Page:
by Jillian Decker | staff writer
April 23, 2022
For many years, the sports industry has been one that’s male-dominated. However, in recent years, women have come into the spotlight and are striving to make the sports industry not so one-sided.
In 1972, Title IX was introduced. The law prohibits sex-based discrimination in education. Women used to be overlooked in sports and did not have the support that males did.
Title IX changed that narrative, helping to ensure that women could belong and succeed in sports.
With Title IX’s 50th anniversary coming this June 23, female involvement in sports has increased dramatically. While most roles in sports are still male-dominated, that’s expected to change, given the growth and commitment from major sporting leagues.
Specifically, the National Football League has seen a rise of women working in the league. Per a study from The Institute of Diversity and Ethics in Sport that was published in a February Women’s Health piece by Amanda Lucci, the percentage of women in different roles is growing.
In the NFL office, 38.8% of the workforce was made up by women in 2021, while 25.3% of teams’ senior administration roles were held by females.
These numbers are not the largest (nor is the fact that only 3.1% of women occupy CEO and/or president positions in the league), but it’s a step in the right direction.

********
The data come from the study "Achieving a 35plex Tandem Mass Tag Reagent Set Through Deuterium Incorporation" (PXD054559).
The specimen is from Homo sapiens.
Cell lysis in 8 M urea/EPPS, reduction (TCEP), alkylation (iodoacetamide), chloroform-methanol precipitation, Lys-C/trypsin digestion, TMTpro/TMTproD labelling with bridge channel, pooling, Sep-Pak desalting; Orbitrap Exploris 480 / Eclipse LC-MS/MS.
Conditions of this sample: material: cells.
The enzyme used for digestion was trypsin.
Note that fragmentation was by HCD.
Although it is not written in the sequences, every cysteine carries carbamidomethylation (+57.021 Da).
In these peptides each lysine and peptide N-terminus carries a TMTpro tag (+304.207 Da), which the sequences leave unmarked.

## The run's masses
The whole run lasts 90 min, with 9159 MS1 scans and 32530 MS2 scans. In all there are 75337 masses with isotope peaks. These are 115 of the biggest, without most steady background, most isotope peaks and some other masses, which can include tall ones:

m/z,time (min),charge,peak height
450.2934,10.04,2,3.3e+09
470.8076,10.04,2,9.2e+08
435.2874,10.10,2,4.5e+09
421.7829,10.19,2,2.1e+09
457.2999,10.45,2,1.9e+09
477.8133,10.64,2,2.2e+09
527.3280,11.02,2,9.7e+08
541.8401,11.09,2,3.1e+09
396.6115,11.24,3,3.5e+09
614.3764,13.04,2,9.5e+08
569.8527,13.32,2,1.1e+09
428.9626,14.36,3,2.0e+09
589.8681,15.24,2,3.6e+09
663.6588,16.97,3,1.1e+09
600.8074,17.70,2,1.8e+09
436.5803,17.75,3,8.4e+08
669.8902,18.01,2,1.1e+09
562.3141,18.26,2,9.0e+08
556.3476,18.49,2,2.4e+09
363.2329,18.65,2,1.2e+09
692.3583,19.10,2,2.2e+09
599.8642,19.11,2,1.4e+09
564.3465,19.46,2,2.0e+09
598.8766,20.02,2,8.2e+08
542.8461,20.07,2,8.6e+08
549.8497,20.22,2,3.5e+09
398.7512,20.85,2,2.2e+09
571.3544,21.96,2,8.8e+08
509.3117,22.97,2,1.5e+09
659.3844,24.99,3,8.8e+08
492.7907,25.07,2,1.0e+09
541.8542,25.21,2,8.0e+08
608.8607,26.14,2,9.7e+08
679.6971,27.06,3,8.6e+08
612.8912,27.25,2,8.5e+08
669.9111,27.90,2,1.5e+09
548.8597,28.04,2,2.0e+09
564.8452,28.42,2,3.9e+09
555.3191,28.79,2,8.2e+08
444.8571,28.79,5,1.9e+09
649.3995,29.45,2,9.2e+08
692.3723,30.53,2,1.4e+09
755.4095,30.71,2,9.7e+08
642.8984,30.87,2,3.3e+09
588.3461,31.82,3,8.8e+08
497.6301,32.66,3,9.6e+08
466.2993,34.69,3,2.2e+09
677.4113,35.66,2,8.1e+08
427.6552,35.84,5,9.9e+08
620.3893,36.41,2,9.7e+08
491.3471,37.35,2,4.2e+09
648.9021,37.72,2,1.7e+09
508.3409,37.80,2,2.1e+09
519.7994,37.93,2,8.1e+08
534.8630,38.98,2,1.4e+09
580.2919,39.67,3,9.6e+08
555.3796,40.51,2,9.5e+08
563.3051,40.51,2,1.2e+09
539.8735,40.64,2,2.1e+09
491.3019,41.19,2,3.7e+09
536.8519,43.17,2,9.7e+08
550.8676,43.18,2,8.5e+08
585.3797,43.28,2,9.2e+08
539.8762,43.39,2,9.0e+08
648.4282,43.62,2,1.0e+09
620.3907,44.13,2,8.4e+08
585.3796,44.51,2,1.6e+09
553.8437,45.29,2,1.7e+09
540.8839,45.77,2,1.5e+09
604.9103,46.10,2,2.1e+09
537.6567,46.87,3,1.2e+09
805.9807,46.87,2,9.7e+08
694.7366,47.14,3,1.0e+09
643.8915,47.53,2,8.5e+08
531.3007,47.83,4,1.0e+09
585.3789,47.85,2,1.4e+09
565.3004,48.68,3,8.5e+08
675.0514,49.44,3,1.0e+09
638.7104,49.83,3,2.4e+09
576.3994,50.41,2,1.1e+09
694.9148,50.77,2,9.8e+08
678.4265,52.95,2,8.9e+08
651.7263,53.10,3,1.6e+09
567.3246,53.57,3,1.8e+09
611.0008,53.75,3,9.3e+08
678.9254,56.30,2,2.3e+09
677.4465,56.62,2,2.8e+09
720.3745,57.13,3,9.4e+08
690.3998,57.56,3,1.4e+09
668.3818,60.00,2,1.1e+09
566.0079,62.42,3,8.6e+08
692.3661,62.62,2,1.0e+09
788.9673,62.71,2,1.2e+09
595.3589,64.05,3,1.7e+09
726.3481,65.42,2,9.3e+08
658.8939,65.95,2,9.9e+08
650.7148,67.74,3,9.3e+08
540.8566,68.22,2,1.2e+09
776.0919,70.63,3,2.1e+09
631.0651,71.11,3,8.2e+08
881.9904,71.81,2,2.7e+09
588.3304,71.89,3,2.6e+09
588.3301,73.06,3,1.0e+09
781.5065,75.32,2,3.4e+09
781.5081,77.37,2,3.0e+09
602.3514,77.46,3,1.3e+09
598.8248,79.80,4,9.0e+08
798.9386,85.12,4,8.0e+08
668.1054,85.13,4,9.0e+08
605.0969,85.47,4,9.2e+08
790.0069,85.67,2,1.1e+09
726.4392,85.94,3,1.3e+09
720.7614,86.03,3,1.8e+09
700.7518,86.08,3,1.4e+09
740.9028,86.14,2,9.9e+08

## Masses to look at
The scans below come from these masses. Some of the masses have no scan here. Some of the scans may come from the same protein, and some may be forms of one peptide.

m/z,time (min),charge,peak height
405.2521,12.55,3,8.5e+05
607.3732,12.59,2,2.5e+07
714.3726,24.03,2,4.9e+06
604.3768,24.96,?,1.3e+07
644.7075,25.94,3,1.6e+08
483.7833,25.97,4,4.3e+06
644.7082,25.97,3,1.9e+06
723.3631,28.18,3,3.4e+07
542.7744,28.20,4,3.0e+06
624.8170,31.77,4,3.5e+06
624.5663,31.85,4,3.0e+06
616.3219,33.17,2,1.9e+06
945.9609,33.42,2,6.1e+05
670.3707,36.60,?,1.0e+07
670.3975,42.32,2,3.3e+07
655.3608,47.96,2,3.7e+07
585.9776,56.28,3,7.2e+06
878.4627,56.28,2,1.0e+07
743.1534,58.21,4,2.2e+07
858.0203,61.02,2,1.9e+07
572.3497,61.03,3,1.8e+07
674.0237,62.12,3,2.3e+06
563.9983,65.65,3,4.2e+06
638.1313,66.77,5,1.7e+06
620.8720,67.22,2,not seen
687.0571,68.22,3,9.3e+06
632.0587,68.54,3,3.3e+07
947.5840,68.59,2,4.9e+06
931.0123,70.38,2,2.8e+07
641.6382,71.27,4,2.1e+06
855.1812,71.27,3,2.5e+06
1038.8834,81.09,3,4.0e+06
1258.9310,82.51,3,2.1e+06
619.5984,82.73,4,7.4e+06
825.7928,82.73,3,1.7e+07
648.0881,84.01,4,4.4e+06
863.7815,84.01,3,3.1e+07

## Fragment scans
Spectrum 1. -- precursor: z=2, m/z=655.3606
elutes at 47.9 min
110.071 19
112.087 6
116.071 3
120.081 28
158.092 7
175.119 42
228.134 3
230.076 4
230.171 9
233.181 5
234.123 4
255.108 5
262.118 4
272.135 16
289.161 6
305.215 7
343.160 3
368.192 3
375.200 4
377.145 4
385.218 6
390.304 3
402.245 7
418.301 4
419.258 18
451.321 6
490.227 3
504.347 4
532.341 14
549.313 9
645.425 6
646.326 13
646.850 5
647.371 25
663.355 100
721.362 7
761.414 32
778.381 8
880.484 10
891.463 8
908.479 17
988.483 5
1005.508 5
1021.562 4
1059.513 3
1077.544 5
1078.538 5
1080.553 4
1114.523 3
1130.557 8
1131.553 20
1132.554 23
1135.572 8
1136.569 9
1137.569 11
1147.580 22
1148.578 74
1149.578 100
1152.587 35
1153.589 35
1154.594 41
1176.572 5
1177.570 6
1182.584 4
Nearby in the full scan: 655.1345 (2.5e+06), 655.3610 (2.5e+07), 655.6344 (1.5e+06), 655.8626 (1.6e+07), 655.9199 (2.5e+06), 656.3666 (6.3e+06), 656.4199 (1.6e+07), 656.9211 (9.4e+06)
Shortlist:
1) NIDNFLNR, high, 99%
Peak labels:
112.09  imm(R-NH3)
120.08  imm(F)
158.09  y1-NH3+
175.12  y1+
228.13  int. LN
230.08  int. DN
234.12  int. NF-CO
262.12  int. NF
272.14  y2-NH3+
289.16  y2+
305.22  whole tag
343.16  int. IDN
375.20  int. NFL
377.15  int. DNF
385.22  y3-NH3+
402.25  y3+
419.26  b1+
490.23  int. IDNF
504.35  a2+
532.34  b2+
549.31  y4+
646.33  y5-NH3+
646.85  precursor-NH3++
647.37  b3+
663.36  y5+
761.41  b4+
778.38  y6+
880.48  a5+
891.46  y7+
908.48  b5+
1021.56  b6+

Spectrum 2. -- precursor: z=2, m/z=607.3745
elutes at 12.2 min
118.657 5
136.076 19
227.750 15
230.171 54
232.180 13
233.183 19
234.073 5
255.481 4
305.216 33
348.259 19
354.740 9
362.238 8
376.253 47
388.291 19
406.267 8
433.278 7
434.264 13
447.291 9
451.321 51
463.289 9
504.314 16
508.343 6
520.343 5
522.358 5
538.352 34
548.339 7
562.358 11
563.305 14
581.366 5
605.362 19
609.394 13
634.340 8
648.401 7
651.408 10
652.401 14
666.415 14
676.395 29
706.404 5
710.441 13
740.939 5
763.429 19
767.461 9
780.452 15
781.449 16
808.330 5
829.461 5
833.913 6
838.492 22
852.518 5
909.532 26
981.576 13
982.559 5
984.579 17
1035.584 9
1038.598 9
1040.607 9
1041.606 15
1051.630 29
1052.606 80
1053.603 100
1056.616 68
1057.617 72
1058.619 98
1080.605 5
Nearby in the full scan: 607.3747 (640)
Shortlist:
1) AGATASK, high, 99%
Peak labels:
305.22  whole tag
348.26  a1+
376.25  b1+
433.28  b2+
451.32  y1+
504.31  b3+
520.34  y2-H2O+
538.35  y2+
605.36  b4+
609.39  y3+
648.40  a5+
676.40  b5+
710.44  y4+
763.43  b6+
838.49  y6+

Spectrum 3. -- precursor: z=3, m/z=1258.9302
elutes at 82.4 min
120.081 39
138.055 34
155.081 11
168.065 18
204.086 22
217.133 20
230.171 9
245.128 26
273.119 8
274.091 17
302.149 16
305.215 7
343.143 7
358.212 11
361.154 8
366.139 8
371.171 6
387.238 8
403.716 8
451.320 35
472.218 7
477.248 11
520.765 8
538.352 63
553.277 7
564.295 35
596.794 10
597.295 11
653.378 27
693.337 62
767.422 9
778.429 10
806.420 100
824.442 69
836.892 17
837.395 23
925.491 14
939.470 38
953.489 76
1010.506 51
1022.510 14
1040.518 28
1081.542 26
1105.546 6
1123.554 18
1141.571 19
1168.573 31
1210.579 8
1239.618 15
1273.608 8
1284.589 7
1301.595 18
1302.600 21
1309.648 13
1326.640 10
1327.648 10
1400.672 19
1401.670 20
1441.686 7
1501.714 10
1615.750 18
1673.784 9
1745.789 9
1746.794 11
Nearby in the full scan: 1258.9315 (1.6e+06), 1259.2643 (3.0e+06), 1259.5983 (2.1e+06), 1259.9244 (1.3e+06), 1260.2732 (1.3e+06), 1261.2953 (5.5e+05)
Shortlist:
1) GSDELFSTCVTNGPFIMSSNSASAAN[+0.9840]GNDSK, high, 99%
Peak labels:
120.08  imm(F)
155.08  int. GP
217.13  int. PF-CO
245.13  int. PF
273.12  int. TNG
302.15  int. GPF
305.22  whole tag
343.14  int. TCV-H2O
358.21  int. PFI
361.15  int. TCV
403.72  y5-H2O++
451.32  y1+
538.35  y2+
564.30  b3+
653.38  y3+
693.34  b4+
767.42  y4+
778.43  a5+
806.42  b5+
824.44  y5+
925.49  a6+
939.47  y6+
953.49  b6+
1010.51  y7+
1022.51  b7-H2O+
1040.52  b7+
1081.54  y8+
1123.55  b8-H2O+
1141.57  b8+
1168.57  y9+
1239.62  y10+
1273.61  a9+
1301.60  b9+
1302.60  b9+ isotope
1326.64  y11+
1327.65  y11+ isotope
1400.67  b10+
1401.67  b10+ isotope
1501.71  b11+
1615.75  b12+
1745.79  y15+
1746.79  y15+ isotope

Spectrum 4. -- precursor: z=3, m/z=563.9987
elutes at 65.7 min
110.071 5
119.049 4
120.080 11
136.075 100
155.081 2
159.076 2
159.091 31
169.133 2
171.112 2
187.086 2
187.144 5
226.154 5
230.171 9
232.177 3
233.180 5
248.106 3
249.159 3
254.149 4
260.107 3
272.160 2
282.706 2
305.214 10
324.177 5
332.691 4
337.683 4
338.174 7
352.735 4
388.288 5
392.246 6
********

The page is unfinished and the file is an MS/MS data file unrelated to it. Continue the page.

Strides have also been made on the field. After becoming the first full-time female official in league history in 2015, Sarah Thomas was honored as the first woman to officiate a Super Bowl when she worked the 55th edition of the contest in February 2021.
The National Hockey League has also seen a rise in female employees, especially in higher positions.
According to the NHL Players Association, there are roughly 100 women in hockey operations, player development or player health and safety roles.
After competing for Team USA during her playing career, Krissy Wendell-Pohl joined the Pittsburgh Penguins as a scout last November, becoming only the third woman to hold a scouting position with an NHL team.
Some sports, like football and hockey, still have work to do but are making strides in becoming more-inclusive environments for women.
On the other hand, sports like basketball have fostered a more-welcoming atmosphere for women for a longer period of time.
The WNBA, which was founded in 1996, has stood as a major professional league for women. The league has also received massive support from its male counterpart, the National Basketball Association.
According to Bleacher Report’s A. Sherrod Blakely, longtime WNBA star Swin Cash is now serving as vice president of basketball operations and team development for the NBA’s New Orleans Pelicans.
Cash sees herself as a “voice for the unheard.” According to Blakely, she used that voice to help former WNBA player Teresa Weatherspoon get hired by New Orleans as an assistant coach in November 2020.
Lindsey Harding, another player who enjoyed a lengthy WNBA career, is now serving as an assistant coach with the NBA’s Sacramento Kings.
Harding told Bleacher Report that she is grateful, but not yet satisfied with where things stand.
“We love it and appreciate the opportunities,” Harding said. “But as a whole we aren’t satisfied with where it needs to be. But we continue to take steps forward.”